Good writing. A gripping story filled with drama and suspense. Colorful characters who come alive on the page. All these elements, which we usually associate with novels, come together to make this history of the gay rights movement in America a fascinating, as well as enlightening, book.

During the 1950s and 1960s, gay rights activists such as Frank Kameny, Phyllis Lyon, and Del Martin established the fundamental principles of the movement that homosexuals were normal and had a right to express their love and enjoy civil liberties. Out for Good begins with the 1969 riots at the Stonewall Inn bar in New York City. It was after Stonewall, claim authors Dudley Clendinen and Adam Nagourney, that gay and lesbian activists adopted the more radical tactics that actually brought about significant change. The book ends in 1992, when presidential candidate Bill Clinton spoke out for gay and lesbian rights at a gay fund raiser.

Meticulous and exhaustive research is what transforms Out for Good from a historical account into a human narrative. In addition to pouring through archival and library collections, New York Times journalists Clendinen and Nagourney conducted almost 700 interviews with 330 people. As a result, they are able to present key characters such as Martha Shelley, one of the dominant personalities in the Gay Liberation Front; Troy Perry, founder of the Metropolitan Community Church; and Gay Activist Alliance member Ron Gold.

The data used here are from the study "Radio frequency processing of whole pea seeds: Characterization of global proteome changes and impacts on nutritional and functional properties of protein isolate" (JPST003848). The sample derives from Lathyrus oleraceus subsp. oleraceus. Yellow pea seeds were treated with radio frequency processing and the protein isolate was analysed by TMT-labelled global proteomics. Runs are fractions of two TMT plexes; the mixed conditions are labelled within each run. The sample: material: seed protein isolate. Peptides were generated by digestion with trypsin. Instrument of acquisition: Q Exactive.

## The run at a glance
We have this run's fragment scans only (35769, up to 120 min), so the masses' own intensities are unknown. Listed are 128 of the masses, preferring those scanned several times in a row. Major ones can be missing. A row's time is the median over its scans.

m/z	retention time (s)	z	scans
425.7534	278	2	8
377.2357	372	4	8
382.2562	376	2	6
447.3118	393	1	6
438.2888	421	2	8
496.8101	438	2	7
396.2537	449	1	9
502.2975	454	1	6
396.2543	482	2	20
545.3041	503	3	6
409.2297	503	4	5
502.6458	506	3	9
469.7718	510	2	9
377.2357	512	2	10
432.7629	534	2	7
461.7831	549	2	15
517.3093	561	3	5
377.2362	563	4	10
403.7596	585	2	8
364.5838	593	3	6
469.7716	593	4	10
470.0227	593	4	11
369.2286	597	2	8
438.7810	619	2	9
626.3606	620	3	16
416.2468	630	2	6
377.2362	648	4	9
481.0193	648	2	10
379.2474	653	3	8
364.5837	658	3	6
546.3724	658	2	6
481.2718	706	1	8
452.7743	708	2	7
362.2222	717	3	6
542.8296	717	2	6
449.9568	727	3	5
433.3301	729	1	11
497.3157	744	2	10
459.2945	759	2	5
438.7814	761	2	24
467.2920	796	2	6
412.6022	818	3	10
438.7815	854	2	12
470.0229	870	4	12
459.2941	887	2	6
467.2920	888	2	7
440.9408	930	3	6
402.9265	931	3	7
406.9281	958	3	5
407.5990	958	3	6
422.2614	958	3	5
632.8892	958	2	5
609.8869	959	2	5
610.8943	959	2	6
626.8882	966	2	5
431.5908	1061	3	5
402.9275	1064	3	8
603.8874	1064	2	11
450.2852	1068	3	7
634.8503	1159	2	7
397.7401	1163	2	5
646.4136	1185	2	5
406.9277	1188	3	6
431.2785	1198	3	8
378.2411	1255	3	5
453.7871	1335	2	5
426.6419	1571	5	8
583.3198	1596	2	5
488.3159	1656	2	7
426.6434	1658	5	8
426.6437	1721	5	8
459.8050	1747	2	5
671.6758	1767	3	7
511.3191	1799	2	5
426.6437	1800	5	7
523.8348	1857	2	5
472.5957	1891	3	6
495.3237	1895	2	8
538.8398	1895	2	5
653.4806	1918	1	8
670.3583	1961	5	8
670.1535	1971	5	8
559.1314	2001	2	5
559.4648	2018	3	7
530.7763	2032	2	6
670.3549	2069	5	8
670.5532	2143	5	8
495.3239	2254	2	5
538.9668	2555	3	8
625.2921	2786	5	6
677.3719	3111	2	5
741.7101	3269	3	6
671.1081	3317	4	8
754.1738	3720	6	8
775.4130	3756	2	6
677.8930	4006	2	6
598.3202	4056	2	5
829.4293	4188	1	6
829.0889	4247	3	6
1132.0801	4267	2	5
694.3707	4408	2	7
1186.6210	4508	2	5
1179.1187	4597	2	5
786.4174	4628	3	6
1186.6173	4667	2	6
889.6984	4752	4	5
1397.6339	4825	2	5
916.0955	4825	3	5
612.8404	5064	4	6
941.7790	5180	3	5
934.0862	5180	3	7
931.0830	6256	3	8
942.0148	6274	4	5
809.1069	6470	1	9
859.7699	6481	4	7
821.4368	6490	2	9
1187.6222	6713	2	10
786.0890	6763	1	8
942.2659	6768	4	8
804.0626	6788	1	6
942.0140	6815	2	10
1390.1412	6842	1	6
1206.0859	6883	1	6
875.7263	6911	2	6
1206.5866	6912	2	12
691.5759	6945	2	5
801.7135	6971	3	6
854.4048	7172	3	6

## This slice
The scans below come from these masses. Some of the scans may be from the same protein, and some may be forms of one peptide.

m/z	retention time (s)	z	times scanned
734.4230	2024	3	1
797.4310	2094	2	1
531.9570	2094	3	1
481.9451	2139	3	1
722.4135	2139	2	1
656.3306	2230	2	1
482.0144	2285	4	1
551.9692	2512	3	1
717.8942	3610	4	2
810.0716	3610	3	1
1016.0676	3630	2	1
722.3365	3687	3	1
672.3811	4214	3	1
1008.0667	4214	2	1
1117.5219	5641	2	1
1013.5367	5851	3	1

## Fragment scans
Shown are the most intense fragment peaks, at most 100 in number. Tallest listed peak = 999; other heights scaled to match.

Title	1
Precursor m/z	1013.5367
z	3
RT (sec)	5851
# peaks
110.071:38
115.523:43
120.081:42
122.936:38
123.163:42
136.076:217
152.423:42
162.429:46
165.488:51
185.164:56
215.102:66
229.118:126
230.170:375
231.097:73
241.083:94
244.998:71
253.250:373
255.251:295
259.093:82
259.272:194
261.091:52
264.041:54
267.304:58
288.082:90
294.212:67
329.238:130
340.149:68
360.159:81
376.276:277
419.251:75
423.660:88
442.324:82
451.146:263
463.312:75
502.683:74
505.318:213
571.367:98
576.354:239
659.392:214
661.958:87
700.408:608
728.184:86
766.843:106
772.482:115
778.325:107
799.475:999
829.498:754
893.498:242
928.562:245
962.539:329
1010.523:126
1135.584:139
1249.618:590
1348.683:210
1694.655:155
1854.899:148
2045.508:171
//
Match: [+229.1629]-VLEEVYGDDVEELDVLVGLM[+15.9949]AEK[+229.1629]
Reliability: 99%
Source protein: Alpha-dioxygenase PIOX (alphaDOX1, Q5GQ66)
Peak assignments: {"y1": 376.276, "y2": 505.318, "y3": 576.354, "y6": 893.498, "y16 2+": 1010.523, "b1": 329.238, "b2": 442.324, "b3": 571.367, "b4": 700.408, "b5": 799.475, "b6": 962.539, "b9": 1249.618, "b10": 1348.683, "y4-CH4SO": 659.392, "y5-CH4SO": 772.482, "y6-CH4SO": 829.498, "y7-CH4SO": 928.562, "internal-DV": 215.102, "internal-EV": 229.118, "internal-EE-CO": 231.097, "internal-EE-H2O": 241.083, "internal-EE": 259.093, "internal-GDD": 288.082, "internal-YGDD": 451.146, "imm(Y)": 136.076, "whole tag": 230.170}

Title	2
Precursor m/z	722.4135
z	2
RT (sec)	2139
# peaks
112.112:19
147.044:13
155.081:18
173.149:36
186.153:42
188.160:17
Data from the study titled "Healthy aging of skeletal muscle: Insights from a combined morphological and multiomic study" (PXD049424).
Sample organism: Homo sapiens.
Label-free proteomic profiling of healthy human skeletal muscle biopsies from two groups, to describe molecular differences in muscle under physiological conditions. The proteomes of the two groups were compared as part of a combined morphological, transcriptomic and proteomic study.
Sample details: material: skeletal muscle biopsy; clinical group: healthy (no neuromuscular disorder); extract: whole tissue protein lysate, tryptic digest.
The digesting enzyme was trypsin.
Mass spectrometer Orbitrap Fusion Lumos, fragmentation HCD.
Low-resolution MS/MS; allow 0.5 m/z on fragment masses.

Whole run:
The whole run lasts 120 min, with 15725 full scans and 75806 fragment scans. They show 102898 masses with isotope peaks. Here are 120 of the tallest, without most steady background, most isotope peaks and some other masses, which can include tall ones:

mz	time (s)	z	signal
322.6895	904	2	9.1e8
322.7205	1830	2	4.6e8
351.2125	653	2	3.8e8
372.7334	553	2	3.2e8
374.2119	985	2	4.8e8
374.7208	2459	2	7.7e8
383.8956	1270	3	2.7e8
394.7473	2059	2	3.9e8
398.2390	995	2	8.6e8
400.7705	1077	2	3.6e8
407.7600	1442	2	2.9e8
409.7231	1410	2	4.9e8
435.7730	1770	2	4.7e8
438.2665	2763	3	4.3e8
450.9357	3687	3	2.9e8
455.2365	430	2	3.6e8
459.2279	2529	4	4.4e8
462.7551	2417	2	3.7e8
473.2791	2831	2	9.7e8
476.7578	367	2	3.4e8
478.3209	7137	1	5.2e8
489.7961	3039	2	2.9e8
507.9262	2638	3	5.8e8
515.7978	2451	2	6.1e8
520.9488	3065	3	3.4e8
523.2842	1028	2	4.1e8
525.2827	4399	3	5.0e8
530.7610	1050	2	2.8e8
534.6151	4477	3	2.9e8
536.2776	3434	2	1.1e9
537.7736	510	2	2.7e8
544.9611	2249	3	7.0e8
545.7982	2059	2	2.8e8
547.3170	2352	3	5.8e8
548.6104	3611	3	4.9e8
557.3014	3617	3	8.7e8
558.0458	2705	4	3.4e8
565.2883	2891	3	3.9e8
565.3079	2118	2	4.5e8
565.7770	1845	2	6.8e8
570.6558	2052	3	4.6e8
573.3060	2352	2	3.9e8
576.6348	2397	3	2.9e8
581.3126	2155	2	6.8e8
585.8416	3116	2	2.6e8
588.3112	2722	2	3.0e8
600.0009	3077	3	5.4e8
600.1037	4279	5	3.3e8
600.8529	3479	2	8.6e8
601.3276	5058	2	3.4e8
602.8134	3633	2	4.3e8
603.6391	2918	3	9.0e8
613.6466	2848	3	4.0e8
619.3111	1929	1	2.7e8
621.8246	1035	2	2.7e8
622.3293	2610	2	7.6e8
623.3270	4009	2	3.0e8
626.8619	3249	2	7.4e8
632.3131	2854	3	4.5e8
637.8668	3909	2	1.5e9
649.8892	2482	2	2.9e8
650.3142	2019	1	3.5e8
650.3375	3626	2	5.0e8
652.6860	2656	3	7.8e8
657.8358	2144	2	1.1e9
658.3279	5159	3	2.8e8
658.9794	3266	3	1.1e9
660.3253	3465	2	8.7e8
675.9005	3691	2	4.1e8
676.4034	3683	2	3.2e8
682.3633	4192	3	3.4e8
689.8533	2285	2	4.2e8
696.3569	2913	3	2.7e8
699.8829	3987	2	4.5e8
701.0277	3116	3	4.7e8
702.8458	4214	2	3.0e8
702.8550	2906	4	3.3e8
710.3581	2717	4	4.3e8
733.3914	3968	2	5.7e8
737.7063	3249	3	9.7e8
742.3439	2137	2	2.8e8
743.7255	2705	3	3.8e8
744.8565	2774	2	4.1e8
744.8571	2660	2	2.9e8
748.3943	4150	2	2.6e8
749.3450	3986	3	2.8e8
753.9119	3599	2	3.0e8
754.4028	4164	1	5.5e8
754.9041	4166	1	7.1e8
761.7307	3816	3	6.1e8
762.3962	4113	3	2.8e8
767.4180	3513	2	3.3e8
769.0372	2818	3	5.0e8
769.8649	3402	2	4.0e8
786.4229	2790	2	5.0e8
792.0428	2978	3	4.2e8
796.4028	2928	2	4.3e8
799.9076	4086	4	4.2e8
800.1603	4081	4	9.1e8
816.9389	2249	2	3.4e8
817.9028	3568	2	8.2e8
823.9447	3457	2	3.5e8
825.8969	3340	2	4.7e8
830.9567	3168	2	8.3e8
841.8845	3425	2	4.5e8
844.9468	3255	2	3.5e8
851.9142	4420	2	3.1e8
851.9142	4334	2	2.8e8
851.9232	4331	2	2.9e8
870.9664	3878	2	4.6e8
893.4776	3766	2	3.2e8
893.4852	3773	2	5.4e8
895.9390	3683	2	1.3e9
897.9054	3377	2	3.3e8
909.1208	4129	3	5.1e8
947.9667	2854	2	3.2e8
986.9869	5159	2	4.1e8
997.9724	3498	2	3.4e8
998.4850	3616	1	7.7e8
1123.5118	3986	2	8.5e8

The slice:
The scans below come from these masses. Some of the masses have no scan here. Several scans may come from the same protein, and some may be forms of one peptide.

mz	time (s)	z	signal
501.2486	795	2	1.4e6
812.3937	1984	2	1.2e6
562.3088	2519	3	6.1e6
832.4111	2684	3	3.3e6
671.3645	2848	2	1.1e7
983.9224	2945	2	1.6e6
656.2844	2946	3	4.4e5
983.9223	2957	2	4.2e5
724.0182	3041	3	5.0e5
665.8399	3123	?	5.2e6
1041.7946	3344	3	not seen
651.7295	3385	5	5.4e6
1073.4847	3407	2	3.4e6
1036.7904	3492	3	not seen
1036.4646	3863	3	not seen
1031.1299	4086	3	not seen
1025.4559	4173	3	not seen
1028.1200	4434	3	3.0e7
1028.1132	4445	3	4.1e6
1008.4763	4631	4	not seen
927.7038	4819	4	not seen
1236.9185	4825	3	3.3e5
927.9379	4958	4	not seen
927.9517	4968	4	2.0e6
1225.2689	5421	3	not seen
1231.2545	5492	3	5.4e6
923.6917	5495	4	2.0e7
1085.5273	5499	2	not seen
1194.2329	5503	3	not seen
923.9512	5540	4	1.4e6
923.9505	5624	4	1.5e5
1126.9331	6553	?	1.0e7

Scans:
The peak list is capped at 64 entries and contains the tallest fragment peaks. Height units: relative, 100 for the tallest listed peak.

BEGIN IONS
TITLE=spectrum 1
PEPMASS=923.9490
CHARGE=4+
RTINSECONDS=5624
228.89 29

Clendenin and Nagourney admit up front that their history isn't comprehensive or encyclopedic. Rather, they claim, their almost 700-page book provides a definitive look at a unique civil rights movement, unique because it is shaped, as no other movement has been, by sex and the AIDS plague.

It's easy to take things for granted. A well-told history such as this one reminds us, whether we are young or old, heterosexual or homosexual, that whatever rights and acceptance gays and lesbians now enjoy were hard-won by courageous men and women who stood up for themselves and, in many cases, became heroes to their cause.

Connie Miller is pursuing her MFA in Creative Writing.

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